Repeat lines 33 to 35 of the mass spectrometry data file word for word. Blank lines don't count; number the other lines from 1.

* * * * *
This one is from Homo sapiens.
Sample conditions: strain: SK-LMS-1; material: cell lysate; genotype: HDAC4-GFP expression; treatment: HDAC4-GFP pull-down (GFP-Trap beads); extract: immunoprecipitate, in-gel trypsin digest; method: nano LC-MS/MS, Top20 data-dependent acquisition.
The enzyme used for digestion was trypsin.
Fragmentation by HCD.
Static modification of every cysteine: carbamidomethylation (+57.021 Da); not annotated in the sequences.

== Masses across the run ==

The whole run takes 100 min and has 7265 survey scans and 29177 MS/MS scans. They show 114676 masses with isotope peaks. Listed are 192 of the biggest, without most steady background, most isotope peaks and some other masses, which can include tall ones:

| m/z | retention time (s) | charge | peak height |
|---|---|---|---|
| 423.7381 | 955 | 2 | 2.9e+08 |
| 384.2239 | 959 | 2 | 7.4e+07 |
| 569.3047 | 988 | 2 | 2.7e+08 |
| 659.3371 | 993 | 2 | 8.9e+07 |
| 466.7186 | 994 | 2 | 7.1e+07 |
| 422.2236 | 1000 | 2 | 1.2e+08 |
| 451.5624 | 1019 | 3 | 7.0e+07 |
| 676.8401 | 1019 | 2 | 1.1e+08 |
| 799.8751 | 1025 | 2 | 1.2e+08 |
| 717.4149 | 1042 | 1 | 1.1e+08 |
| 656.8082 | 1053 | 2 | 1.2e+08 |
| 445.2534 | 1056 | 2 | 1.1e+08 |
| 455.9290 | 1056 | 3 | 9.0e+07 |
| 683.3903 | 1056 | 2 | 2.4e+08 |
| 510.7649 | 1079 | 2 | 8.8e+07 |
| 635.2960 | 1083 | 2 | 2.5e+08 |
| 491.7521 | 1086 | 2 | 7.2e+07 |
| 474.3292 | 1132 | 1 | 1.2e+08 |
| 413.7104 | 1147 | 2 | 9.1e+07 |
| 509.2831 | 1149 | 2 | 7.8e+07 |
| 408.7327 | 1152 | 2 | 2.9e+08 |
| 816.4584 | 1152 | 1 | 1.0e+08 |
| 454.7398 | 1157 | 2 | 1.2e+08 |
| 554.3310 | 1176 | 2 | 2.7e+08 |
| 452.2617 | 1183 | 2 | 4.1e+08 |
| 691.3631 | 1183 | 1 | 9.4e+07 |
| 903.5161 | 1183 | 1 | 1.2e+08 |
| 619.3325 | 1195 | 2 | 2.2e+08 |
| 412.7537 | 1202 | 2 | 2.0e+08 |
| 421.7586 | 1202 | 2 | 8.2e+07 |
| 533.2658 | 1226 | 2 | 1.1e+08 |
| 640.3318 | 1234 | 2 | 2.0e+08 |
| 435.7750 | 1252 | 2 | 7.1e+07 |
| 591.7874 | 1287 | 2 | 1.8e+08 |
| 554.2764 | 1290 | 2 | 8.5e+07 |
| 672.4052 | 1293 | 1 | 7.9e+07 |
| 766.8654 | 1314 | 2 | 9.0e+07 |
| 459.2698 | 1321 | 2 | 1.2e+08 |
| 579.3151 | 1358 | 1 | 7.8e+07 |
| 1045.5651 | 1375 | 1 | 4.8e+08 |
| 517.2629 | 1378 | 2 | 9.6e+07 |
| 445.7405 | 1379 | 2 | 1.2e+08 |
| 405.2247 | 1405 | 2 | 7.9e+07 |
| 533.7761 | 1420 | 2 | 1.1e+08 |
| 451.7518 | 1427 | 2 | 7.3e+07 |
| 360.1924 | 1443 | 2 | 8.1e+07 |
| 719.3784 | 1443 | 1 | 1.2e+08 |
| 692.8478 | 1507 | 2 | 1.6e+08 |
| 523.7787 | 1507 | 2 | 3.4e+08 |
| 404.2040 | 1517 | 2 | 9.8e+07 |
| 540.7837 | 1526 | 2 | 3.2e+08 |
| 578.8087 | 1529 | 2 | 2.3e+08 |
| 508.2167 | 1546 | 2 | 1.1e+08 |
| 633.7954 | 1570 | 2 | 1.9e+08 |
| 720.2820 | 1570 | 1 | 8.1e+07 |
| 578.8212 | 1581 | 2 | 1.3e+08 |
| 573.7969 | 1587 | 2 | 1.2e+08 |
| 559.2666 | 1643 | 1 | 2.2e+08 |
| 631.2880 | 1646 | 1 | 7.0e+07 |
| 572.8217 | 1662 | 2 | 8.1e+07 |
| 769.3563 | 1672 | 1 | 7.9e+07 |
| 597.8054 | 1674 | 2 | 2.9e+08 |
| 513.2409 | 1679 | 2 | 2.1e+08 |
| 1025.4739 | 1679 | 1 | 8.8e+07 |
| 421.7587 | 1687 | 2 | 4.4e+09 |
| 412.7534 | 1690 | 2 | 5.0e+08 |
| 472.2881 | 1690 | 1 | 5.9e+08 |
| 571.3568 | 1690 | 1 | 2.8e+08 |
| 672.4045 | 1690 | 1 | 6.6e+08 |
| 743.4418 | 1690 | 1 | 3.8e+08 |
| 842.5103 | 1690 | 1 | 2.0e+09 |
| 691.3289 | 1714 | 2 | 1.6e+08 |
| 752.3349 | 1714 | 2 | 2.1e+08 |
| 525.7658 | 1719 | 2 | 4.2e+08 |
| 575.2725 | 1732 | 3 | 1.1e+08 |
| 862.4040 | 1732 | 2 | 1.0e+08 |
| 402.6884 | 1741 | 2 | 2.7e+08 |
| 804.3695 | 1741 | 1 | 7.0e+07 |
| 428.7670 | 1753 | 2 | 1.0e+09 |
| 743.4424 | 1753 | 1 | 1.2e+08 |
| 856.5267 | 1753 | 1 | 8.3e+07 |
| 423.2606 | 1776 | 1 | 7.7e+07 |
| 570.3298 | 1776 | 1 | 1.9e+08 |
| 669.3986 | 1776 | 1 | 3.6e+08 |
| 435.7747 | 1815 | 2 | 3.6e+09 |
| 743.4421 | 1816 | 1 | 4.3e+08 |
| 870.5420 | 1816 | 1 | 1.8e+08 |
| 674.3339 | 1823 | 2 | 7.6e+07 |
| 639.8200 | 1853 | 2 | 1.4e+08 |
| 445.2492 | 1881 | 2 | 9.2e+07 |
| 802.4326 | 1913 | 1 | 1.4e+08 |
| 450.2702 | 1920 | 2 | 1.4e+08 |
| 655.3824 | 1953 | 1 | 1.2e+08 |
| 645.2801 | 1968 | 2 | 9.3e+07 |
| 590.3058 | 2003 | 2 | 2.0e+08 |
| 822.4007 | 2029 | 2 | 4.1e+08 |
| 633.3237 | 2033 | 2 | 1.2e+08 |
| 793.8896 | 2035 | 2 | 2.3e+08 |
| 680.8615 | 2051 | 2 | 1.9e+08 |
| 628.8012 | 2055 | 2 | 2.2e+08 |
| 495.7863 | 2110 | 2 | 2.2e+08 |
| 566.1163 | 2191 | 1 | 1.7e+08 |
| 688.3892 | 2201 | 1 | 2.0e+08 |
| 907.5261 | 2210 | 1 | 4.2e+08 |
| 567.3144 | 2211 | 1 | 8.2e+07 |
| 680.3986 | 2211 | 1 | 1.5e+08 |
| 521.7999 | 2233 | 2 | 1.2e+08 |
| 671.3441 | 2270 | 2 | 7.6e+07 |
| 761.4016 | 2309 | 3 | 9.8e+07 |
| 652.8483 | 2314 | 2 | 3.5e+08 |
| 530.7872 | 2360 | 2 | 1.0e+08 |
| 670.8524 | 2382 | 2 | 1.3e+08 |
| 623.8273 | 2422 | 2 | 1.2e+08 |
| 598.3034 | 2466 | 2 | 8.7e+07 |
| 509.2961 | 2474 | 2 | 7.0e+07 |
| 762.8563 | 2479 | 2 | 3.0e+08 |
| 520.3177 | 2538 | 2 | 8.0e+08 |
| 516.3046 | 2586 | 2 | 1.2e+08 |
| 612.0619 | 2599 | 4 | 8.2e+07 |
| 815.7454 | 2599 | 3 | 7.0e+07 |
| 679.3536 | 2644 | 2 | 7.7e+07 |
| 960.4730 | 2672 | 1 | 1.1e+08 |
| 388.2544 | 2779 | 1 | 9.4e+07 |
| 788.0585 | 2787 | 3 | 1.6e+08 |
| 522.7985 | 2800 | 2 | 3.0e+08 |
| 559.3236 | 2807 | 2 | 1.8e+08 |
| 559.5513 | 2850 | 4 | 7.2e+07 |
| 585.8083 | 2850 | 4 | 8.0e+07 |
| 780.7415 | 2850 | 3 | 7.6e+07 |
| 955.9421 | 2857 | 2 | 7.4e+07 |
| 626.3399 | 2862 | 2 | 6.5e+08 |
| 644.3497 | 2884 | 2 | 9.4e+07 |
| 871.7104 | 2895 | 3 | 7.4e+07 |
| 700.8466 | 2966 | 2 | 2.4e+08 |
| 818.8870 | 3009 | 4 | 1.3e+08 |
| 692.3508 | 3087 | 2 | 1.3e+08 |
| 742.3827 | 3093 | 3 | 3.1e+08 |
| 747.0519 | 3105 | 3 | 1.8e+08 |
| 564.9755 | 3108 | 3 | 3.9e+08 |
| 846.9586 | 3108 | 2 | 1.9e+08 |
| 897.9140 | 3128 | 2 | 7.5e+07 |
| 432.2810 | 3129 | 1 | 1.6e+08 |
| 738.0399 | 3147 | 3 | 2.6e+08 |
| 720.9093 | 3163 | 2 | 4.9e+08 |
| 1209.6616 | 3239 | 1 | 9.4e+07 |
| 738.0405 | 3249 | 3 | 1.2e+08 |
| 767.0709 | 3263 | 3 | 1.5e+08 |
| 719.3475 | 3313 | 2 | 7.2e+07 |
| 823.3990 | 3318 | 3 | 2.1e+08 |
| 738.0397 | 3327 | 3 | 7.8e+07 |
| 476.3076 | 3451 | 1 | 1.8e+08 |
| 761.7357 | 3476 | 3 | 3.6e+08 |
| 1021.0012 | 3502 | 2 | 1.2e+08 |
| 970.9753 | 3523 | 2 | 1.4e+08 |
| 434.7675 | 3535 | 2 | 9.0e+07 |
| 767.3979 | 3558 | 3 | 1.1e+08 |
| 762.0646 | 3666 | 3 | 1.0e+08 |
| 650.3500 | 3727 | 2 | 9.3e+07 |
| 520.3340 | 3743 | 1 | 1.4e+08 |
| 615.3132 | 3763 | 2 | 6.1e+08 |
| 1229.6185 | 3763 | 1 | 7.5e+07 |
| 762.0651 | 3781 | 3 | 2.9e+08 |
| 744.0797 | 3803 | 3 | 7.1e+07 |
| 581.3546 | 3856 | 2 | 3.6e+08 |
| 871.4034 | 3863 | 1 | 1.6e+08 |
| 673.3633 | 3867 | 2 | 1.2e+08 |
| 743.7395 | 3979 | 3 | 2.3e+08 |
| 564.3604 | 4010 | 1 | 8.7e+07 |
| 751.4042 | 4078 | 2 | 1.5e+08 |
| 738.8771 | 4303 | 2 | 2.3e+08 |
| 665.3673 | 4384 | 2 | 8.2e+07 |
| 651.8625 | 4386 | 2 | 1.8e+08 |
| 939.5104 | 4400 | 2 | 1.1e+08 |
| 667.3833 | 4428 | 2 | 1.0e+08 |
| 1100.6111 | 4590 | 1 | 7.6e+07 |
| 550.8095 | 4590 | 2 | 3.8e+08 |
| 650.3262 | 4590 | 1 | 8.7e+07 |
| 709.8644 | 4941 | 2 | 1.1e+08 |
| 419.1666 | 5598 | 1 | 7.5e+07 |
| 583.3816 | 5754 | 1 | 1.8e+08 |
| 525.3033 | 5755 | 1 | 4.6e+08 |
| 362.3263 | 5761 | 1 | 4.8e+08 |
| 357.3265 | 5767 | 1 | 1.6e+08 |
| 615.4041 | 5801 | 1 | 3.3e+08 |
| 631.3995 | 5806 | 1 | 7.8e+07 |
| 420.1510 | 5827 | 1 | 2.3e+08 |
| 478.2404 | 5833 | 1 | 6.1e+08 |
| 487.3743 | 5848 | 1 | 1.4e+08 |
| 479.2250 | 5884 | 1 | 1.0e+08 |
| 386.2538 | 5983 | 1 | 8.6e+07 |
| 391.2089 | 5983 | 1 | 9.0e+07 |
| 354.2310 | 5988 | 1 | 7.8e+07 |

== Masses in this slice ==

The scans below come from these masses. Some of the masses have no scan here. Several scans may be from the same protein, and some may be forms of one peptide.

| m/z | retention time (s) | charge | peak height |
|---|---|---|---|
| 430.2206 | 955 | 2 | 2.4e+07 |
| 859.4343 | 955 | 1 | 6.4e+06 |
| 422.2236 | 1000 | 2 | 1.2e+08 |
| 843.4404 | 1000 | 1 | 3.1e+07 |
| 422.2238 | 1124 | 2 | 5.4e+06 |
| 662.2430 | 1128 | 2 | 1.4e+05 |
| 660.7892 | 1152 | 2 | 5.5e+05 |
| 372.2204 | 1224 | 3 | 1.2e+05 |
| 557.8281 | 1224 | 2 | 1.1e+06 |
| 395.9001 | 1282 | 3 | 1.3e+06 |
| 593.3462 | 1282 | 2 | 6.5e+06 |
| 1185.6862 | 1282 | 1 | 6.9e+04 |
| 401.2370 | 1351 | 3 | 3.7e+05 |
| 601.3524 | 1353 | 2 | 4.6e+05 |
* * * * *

| 554.3310 | 1176 | 2 | 2.7e+08 |
| 452.2617 | 1183 | 2 | 4.1e+08 |
| 691.3631 | 1183 | 1 | 9.4e+07 |